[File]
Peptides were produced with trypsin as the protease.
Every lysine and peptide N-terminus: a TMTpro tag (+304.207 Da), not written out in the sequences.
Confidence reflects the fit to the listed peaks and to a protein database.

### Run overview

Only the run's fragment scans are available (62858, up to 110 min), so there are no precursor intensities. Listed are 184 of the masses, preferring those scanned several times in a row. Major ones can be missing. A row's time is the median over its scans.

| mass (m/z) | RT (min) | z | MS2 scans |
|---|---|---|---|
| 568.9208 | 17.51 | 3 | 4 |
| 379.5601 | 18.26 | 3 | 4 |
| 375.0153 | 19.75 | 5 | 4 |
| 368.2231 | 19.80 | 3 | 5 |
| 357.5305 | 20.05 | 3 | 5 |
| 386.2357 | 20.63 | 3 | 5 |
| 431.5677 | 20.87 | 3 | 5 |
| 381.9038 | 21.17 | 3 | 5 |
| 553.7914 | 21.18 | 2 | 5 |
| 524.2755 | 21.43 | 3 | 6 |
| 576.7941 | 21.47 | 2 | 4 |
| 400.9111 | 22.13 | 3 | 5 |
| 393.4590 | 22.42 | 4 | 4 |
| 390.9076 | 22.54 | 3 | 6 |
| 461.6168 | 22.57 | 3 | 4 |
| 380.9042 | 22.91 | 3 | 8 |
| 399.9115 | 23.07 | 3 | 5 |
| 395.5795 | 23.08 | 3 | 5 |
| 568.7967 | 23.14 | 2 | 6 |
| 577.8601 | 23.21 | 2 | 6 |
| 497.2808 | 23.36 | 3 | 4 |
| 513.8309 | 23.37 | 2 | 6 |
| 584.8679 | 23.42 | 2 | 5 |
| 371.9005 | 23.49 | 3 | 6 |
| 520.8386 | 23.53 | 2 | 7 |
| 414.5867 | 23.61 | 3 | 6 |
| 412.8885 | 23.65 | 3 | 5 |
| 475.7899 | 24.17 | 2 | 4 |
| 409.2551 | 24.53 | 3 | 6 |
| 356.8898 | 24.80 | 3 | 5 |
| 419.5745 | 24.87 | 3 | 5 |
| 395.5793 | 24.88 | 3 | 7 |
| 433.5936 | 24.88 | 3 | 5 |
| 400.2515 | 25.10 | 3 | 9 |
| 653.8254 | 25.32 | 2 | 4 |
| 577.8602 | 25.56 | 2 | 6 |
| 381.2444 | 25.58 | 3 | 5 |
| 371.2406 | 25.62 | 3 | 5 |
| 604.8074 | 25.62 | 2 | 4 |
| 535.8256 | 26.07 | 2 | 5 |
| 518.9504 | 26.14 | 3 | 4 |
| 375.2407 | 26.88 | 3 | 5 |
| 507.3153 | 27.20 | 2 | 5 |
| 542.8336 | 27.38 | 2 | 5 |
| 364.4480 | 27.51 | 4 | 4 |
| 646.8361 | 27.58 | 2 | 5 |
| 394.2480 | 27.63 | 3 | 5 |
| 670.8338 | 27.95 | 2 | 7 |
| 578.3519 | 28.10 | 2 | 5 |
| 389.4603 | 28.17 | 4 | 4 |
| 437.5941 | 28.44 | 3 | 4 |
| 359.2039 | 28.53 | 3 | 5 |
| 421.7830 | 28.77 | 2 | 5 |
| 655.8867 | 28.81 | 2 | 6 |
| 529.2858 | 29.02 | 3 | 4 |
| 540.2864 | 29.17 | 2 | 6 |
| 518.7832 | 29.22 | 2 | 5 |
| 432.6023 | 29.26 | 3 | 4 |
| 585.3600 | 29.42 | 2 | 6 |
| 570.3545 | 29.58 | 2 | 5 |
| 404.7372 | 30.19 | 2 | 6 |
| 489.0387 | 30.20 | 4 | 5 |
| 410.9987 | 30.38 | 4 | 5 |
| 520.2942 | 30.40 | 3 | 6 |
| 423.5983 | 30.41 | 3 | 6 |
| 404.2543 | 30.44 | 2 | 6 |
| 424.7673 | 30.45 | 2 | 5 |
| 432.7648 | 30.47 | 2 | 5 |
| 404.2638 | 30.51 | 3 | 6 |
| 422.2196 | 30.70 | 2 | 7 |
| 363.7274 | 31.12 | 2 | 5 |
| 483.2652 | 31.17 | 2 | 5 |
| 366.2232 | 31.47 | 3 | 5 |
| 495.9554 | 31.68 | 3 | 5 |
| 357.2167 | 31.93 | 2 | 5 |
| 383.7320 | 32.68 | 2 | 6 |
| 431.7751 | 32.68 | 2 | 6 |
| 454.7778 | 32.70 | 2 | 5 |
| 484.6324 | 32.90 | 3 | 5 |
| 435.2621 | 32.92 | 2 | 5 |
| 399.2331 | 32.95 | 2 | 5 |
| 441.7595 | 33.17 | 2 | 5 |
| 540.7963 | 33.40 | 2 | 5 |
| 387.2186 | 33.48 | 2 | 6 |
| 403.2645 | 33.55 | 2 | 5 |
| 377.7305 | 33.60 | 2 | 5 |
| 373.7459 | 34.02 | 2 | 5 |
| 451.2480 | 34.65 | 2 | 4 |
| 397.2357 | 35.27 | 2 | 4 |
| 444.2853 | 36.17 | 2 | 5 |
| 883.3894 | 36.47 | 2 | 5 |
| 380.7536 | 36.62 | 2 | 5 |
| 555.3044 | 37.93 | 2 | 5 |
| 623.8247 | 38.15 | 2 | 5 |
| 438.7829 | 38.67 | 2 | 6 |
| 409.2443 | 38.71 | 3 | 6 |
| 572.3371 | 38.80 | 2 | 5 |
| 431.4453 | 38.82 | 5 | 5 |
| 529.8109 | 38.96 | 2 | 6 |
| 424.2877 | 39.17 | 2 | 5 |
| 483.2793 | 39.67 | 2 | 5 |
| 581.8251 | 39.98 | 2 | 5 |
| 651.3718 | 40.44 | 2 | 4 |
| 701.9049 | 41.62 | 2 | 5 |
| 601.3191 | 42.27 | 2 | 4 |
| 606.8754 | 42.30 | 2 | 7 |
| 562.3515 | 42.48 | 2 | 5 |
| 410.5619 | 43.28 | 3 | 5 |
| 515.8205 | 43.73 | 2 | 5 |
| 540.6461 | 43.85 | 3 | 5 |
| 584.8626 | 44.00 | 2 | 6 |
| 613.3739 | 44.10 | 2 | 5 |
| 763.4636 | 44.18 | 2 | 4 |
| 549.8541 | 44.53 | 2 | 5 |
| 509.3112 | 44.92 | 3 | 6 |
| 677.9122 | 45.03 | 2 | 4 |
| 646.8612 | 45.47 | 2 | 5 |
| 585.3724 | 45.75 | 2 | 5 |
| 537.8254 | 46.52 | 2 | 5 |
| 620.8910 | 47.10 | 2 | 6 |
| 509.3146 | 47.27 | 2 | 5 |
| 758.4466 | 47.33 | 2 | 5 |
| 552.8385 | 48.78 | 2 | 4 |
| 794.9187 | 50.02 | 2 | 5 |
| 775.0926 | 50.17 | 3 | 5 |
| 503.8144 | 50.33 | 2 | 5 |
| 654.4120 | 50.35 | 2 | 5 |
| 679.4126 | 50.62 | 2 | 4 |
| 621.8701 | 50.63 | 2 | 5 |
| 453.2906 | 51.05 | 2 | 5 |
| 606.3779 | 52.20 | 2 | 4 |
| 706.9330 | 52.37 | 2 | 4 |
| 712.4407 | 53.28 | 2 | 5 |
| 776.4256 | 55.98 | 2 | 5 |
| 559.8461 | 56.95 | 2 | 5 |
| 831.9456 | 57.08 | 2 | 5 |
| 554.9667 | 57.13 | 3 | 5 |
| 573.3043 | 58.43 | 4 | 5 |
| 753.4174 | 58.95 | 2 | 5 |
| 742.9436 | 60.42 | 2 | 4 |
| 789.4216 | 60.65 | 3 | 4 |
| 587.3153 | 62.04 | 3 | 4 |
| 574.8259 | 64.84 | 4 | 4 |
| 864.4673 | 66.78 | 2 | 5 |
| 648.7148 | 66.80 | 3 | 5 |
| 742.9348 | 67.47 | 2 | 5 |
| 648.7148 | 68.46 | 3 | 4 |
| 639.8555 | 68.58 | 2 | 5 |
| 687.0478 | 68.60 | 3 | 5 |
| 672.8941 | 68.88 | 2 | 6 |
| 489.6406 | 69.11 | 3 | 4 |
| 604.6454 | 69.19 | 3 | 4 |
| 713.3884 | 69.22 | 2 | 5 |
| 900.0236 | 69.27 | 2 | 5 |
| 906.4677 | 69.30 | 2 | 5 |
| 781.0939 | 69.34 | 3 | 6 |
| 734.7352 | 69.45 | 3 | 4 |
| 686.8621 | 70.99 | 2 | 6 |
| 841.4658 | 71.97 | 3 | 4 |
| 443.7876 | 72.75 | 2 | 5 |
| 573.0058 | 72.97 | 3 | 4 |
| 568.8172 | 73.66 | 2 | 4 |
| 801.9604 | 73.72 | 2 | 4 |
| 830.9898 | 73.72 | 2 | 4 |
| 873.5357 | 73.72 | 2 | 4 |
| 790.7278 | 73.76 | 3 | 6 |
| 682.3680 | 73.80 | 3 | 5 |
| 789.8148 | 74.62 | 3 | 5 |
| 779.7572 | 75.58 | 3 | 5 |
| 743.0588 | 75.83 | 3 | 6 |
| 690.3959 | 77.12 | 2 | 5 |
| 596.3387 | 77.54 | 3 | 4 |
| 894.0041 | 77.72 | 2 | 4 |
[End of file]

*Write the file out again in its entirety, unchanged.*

Peptides were produced with trypsin as the protease.
Every lysine and peptide N-terminus: a TMTpro tag (+304.207 Da), not written out in the sequences.
Confidence reflects the fit to the listed peaks and to a protein database.

### Run overview

Only the run's fragment scans are available (62858, up to 110 min), so there are no precursor intensities. Listed are 184 of the masses, preferring those scanned several times in a row. Major ones can be missing. A row's time is the median over its scans.

| mass (m/z) | RT (min) | z | MS2 scans |
|---|---|---|---|
| 568.9208 | 17.51 | 3 | 4 |
| 379.5601 | 18.26 | 3 | 4 |
| 375.0153 | 19.75 | 5 | 4 |
| 368.2231 | 19.80 | 3 | 5 |
| 357.5305 | 20.05 | 3 | 5 |
| 386.2357 | 20.63 | 3 | 5 |
| 431.5677 | 20.87 | 3 | 5 |
| 381.9038 | 21.17 | 3 | 5 |
| 553.7914 | 21.18 | 2 | 5 |
| 524.2755 | 21.43 | 3 | 6 |
| 576.7941 | 21.47 | 2 | 4 |
| 400.9111 | 22.13 | 3 | 5 |
| 393.4590 | 22.42 | 4 | 4 |
| 390.9076 | 22.54 | 3 | 6 |
| 461.6168 | 22.57 | 3 | 4 |
| 380.9042 | 22.91 | 3 | 8 |
| 399.9115 | 23.07 | 3 | 5 |
| 395.5795 | 23.08 | 3 | 5 |
| 568.7967 | 23.14 | 2 | 6 |
| 577.8601 | 23.21 | 2 | 6 |
| 497.2808 | 23.36 | 3 | 4 |
| 513.8309 | 23.37 | 2 | 6 |
| 584.8679 | 23.42 | 2 | 5 |
| 371.9005 | 23.49 | 3 | 6 |
| 520.8386 | 23.53 | 2 | 7 |
| 414.5867 | 23.61 | 3 | 6 |
| 412.8885 | 23.65 | 3 | 5 |
| 475.7899 | 24.17 | 2 | 4 |
| 409.2551 | 24.53 | 3 | 6 |
| 356.8898 | 24.80 | 3 | 5 |
| 419.5745 | 24.87 | 3 | 5 |
| 395.5793 | 24.88 | 3 | 7 |
| 433.5936 | 24.88 | 3 | 5 |
| 400.2515 | 25.10 | 3 | 9 |
| 653.8254 | 25.32 | 2 | 4 |
| 577.8602 | 25.56 | 2 | 6 |
| 381.2444 | 25.58 | 3 | 5 |
| 371.2406 | 25.62 | 3 | 5 |
| 604.8074 | 25.62 | 2 | 4 |
| 535.8256 | 26.07 | 2 | 5 |
| 518.9504 | 26.14 | 3 | 4 |
| 375.2407 | 26.88 | 3 | 5 |
| 507.3153 | 27.20 | 2 | 5 |
| 542.8336 | 27.38 | 2 | 5 |
| 364.4480 | 27.51 | 4 | 4 |
| 646.8361 | 27.58 | 2 | 5 |
| 394.2480 | 27.63 | 3 | 5 |
| 670.8338 | 27.95 | 2 | 7 |
| 578.3519 | 28.10 | 2 | 5 |
| 389.4603 | 28.17 | 4 | 4 |
| 437.5941 | 28.44 | 3 | 4 |
| 359.2039 | 28.53 | 3 | 5 |
| 421.7830 | 28.77 | 2 | 5 |
| 655.8867 | 28.81 | 2 | 6 |
| 529.2858 | 29.02 | 3 | 4 |
| 540.2864 | 29.17 | 2 | 6 |
| 518.7832 | 29.22 | 2 | 5 |
| 432.6023 | 29.26 | 3 | 4 |
| 585.3600 | 29.42 | 2 | 6 |
| 570.3545 | 29.58 | 2 | 5 |
| 404.7372 | 30.19 | 2 | 6 |
| 489.0387 | 30.20 | 4 | 5 |
| 410.9987 | 30.38 | 4 | 5 |
| 520.2942 | 30.40 | 3 | 6 |
| 423.5983 | 30.41 | 3 | 6 |
| 404.2543 | 30.44 | 2 | 6 |
| 424.7673 | 30.45 | 2 | 5 |
| 432.7648 | 30.47 | 2 | 5 |
| 404.2638 | 30.51 | 3 | 6 |
| 422.2196 | 30.70 | 2 | 7 |
| 363.7274 | 31.12 | 2 | 5 |
| 483.2652 | 31.17 | 2 | 5 |
| 366.2232 | 31.47 | 3 | 5 |
| 495.9554 | 31.68 | 3 | 5 |
| 357.2167 | 31.93 | 2 | 5 |
| 383.7320 | 32.68 | 2 | 6 |
| 431.7751 | 32.68 | 2 | 6 |
| 454.7778 | 32.70 | 2 | 5 |
| 484.6324 | 32.90 | 3 | 5 |
| 435.2621 | 32.92 | 2 | 5 |
| 399.2331 | 32.95 | 2 | 5 |
| 441.7595 | 33.17 | 2 | 5 |
| 540.7963 | 33.40 | 2 | 5 |
| 387.2186 | 33.48 | 2 | 6 |
| 403.2645 | 33.55 | 2 | 5 |
| 377.7305 | 33.60 | 2 | 5 |
| 373.7459 | 34.02 | 2 | 5 |
| 451.2480 | 34.65 | 2 | 4 |
| 397.2357 | 35.27 | 2 | 4 |
| 444.2853 | 36.17 | 2 | 5 |
| 883.3894 | 36.47 | 2 | 5 |
| 380.7536 | 36.62 | 2 | 5 |
| 555.3044 | 37.93 | 2 | 5 |
| 623.8247 | 38.15 | 2 | 5 |
| 438.7829 | 38.67 | 2 | 6 |
| 409.2443 | 38.71 | 3 | 6 |
| 572.3371 | 38.80 | 2 | 5 |
| 431.4453 | 38.82 | 5 | 5 |
| 529.8109 | 38.96 | 2 | 6 |
| 424.2877 | 39.17 | 2 | 5 |
| 483.2793 | 39.67 | 2 | 5 |
| 581.8251 | 39.98 | 2 | 5 |
| 651.3718 | 40.44 | 2 | 4 |
| 701.9049 | 41.62 | 2 | 5 |
| 601.3191 | 42.27 | 2 | 4 |
| 606.8754 | 42.30 | 2 | 7 |
| 562.3515 | 42.48 | 2 | 5 |
| 410.5619 | 43.28 | 3 | 5 |
| 515.8205 | 43.73 | 2 | 5 |
| 540.6461 | 43.85 | 3 | 5 |
| 584.8626 | 44.00 | 2 | 6 |
| 613.3739 | 44.10 | 2 | 5 |
| 763.4636 | 44.18 | 2 | 4 |
| 549.8541 | 44.53 | 2 | 5 |
| 509.3112 | 44.92 | 3 | 6 |
| 677.9122 | 45.03 | 2 | 4 |
| 646.8612 | 45.47 | 2 | 5 |
| 585.3724 | 45.75 | 2 | 5 |
| 537.8254 | 46.52 | 2 | 5 |
| 620.8910 | 47.10 | 2 | 6 |
| 509.3146 | 47.27 | 2 | 5 |
| 758.4466 | 47.33 | 2 | 5 |
| 552.8385 | 48.78 | 2 | 4 |
| 794.9187 | 50.02 | 2 | 5 |
| 775.0926 | 50.17 | 3 | 5 |
| 503.8144 | 50.33 | 2 | 5 |
| 654.4120 | 50.35 | 2 | 5 |
| 679.4126 | 50.62 | 2 | 4 |
| 621.8701 | 50.63 | 2 | 5 |
| 453.2906 | 51.05 | 2 | 5 |
| 606.3779 | 52.20 | 2 | 4 |
| 706.9330 | 52.37 | 2 | 4 |
| 712.4407 | 53.28 | 2 | 5 |
| 776.4256 | 55.98 | 2 | 5 |
| 559.8461 | 56.95 | 2 | 5 |
| 831.9456 | 57.08 | 2 | 5 |
| 554.9667 | 57.13 | 3 | 5 |
| 573.3043 | 58.43 | 4 | 5 |
| 753.4174 | 58.95 | 2 | 5 |
| 742.9436 | 60.42 | 2 | 4 |
| 789.4216 | 60.65 | 3 | 4 |
| 587.3153 | 62.04 | 3 | 4 |
| 574.8259 | 64.84 | 4 | 4 |
| 864.4673 | 66.78 | 2 | 5 |
| 648.7148 | 66.80 | 3 | 5 |
| 742.9348 | 67.47 | 2 | 5 |
| 648.7148 | 68.46 | 3 | 4 |
| 639.8555 | 68.58 | 2 | 5 |
| 687.0478 | 68.60 | 3 | 5 |
| 672.8941 | 68.88 | 2 | 6 |
| 489.6406 | 69.11 | 3 | 4 |
| 604.6454 | 69.19 | 3 | 4 |
| 713.3884 | 69.22 | 2 | 5 |
| 900.0236 | 69.27 | 2 | 5 |
| 906.4677 | 69.30 | 2 | 5 |
| 781.0939 | 69.34 | 3 | 6 |
| 734.7352 | 69.45 | 3 | 4 |
| 686.8621 | 70.99 | 2 | 6 |
| 841.4658 | 71.97 | 3 | 4 |
| 443.7876 | 72.75 | 2 | 5 |
| 573.0058 | 72.97 | 3 | 4 |
| 568.8172 | 73.66 | 2 | 4 |
| 801.9604 | 73.72 | 2 | 4 |
| 830.9898 | 73.72 | 2 | 4 |
| 873.5357 | 73.72 | 2 | 4 |
| 790.7278 | 73.76 | 3 | 6 |
| 682.3680 | 73.80 | 3 | 5 |
| 789.8148 | 74.62 | 3 | 5 |
| 779.7572 | 75.58 | 3 | 5 |
| 743.0588 | 75.83 | 3 | 6 |
| 690.3959 | 77.12 | 2 | 5 |
| 596.3387 | 77.54 | 3 | 4 |
| 894.0041 | 77.72 | 2 | 4 |